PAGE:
While spiders and lizards easily crawl up the walls and ceilings, humans are not equipped with such skill. Of course, our favourite superhero Spider-Man is an exception.
But, what if someone tells you that you'll soon be able to fulfil your childhood dream of becoming like him? Recently, scientists revealed that just like lizards and spiders we'll be able to easily climb up walls and crawl along ceilings because they have found a dry adhesive that will help us to defy gravity.
Researchers at Singapore University of Technology and Design manufactured dry adhesive that has properties similar to the toe pads of gecko — a kind of a lizard, that helps it to climb up wall and ceilings easily.
In a report published in ACS Applied Materials and Interfaces, it was noted that the adhesive was inspired by geckos. Their unique toe pads help them to quickly attach and detach from surfaces.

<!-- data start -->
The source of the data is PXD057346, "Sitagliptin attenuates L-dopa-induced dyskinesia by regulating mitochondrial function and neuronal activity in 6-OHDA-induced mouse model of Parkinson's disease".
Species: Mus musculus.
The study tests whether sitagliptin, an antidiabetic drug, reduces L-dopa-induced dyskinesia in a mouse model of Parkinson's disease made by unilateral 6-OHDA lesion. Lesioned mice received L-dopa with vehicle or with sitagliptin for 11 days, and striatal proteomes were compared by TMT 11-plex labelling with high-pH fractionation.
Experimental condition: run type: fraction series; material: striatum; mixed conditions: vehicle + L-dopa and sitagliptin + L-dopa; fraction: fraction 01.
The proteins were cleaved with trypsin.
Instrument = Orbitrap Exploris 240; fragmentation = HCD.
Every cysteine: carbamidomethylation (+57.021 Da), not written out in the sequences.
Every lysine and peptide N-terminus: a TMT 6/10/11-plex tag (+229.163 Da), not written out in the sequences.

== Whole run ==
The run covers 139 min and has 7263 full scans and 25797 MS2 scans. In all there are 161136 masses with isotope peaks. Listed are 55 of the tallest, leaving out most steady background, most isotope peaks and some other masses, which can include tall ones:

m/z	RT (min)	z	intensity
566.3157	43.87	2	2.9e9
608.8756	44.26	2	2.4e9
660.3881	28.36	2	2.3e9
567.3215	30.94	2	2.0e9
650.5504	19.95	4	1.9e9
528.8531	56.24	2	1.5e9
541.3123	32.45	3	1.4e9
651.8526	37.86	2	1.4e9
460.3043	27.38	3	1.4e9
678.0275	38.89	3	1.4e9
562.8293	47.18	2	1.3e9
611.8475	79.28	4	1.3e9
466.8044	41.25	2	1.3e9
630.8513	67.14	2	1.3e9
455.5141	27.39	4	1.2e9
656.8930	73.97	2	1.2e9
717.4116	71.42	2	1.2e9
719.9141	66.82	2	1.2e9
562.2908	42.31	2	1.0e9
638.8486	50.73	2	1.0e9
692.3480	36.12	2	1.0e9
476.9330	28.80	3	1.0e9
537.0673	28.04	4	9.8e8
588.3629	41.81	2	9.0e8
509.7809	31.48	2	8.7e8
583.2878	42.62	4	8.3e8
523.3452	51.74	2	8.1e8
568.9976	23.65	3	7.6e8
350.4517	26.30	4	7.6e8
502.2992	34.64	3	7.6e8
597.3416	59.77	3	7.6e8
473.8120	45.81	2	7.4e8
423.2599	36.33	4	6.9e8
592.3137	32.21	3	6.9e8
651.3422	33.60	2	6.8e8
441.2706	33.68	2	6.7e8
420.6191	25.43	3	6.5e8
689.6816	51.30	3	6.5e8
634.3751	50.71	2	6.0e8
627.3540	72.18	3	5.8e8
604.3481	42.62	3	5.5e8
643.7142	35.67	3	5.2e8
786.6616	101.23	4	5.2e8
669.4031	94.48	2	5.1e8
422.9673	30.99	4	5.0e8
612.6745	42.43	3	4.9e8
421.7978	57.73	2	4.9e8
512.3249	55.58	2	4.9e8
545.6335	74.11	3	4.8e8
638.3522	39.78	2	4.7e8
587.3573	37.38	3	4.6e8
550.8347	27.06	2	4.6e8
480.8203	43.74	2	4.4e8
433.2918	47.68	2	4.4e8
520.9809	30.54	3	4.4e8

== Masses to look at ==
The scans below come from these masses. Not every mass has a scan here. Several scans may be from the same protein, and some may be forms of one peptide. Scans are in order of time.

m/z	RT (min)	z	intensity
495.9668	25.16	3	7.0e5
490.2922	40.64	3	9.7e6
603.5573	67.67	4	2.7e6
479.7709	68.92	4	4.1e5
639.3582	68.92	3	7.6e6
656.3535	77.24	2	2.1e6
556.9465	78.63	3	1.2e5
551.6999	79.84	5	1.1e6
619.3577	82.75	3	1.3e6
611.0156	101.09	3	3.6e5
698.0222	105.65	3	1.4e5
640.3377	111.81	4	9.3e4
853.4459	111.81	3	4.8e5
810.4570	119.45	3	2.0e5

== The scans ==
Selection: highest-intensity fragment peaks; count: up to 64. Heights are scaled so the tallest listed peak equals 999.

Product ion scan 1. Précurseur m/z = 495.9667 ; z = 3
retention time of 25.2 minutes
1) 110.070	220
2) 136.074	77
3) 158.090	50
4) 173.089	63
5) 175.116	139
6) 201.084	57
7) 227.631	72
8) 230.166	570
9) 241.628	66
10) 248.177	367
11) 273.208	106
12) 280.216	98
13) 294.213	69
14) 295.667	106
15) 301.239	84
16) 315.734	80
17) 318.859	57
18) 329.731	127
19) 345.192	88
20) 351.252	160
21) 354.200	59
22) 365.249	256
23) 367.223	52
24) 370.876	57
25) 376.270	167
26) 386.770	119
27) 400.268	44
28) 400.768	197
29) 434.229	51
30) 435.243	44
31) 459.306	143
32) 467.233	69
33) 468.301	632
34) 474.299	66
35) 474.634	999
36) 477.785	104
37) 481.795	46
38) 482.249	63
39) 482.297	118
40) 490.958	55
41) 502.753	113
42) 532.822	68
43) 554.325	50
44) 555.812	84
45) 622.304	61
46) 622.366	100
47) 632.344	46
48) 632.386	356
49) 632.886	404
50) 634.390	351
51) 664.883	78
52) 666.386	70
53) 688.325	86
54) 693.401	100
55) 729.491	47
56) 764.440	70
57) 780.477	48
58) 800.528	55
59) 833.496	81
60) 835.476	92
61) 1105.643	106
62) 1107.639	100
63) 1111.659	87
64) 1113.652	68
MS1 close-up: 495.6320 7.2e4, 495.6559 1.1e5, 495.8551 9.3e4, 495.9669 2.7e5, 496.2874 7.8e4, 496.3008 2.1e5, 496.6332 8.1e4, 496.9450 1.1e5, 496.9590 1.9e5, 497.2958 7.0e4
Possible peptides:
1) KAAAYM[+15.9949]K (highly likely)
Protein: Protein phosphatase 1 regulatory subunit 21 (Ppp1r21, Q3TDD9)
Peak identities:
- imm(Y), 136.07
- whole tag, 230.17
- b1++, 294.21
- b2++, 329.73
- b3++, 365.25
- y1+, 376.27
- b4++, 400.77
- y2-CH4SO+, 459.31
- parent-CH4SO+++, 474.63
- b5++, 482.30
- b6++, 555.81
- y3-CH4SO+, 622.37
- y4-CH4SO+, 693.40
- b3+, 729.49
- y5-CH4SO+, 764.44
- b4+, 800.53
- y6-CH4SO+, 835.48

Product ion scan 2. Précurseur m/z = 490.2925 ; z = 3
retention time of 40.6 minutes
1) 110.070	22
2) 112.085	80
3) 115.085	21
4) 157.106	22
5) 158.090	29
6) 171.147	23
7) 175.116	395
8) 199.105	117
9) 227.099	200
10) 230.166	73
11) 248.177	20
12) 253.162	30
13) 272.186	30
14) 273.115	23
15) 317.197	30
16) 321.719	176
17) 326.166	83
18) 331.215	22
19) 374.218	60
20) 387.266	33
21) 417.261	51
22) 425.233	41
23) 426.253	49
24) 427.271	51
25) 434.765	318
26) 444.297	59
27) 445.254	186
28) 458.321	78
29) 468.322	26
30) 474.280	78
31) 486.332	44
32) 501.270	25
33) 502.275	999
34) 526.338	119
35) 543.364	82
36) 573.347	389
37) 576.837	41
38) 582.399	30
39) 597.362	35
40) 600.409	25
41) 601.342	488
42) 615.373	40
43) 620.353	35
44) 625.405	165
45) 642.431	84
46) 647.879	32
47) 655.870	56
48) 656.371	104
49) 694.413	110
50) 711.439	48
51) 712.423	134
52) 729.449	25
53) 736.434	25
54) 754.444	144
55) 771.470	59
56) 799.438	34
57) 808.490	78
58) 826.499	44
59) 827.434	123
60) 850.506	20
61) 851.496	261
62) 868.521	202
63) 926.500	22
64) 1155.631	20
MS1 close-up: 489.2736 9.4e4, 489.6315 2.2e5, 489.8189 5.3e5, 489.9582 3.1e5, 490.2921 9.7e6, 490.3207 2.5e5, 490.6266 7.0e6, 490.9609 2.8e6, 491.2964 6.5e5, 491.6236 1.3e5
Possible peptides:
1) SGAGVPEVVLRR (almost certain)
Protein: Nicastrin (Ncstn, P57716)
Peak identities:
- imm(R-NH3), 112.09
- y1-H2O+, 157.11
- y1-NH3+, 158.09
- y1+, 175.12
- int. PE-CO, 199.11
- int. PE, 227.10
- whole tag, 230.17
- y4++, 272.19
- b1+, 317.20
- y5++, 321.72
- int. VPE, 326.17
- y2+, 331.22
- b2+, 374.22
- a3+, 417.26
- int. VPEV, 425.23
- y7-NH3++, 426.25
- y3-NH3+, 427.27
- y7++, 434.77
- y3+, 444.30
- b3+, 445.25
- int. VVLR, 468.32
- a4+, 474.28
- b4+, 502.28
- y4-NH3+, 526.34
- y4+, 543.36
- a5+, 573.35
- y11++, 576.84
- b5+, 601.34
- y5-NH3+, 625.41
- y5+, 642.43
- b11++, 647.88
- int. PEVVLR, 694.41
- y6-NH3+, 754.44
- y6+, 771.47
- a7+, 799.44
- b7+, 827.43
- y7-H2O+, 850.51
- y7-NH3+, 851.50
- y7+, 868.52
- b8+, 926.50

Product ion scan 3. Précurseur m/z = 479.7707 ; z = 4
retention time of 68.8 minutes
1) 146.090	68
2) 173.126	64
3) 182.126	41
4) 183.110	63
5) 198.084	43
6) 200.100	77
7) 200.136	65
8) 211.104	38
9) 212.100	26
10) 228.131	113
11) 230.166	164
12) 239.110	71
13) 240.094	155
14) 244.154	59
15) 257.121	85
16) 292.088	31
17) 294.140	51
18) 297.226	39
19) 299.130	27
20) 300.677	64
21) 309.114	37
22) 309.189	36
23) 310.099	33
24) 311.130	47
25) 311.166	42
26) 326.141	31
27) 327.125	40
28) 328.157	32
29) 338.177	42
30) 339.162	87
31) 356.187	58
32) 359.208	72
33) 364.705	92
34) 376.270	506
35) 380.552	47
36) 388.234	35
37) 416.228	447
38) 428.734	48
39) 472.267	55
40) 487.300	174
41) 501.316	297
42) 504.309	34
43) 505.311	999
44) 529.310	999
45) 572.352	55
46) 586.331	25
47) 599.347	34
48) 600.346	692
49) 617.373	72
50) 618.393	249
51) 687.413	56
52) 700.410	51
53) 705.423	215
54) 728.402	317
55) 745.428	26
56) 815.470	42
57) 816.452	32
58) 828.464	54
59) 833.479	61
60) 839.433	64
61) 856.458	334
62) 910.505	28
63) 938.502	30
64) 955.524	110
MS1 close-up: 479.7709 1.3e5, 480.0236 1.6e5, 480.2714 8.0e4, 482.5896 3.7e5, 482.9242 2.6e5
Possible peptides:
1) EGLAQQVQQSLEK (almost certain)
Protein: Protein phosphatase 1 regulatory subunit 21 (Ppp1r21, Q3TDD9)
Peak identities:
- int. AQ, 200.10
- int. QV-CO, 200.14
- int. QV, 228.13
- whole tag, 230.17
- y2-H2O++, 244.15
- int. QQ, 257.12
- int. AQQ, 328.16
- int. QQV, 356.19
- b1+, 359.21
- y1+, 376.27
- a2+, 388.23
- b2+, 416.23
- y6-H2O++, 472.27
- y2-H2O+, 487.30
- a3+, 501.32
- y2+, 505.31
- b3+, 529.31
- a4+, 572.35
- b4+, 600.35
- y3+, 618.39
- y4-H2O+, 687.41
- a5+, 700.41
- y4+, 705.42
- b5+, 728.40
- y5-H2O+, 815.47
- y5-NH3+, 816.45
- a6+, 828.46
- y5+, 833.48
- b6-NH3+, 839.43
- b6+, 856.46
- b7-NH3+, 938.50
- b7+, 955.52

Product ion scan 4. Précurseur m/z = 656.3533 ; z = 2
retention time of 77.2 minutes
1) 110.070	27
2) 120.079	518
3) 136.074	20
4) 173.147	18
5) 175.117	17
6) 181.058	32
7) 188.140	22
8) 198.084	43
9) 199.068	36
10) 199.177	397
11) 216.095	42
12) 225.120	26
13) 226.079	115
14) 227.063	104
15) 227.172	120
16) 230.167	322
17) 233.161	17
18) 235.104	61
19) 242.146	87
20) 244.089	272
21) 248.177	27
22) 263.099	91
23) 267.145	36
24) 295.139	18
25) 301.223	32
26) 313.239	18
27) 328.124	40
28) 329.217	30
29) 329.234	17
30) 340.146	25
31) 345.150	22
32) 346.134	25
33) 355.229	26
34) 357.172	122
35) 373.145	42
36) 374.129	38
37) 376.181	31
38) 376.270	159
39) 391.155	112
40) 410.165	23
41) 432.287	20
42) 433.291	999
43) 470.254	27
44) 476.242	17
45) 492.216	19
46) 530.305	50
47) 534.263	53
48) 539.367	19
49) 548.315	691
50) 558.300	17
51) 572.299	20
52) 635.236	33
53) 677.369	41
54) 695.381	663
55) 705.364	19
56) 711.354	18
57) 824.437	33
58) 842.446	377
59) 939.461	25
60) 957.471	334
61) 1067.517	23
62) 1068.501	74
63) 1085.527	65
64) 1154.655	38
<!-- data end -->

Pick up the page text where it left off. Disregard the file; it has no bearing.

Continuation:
They have unique bristle-like layers of a stiff material known as keratin on the toe pad, helping them to stick to the surfaces.
Each of their pads is then covered with microscopic pillars which branches out at the tips into even smaller structures.
Following the properties and structure, scientists made dry adhesives but they were not as sticky as gecko toes. Moreover, the problem was the first layer was getting damaged after the successive ones were applied.
Hemant Kumar Raut, Hong Yee Low and other researchers in the team wanted to create an ultra-sticky dry adhesive that's simple to fabricate in large batches.
So, they made the dry adhesive with stiff polycarbonate using a nano-imprinting technique to build web-like layers. To prevent the first layer damage, the research team used a sacrificial layer which dissolves away after the second layer is applied.
After repetitive attachment and detachment tests, they found that there was only 20 percent decline in the stickiness.
Researchers compared their film's adhesion to that of a gecko. They even tested the adhesive film by placing it on the feet of a miniature robot. It was successful in moving with ease up a 30-degree incline.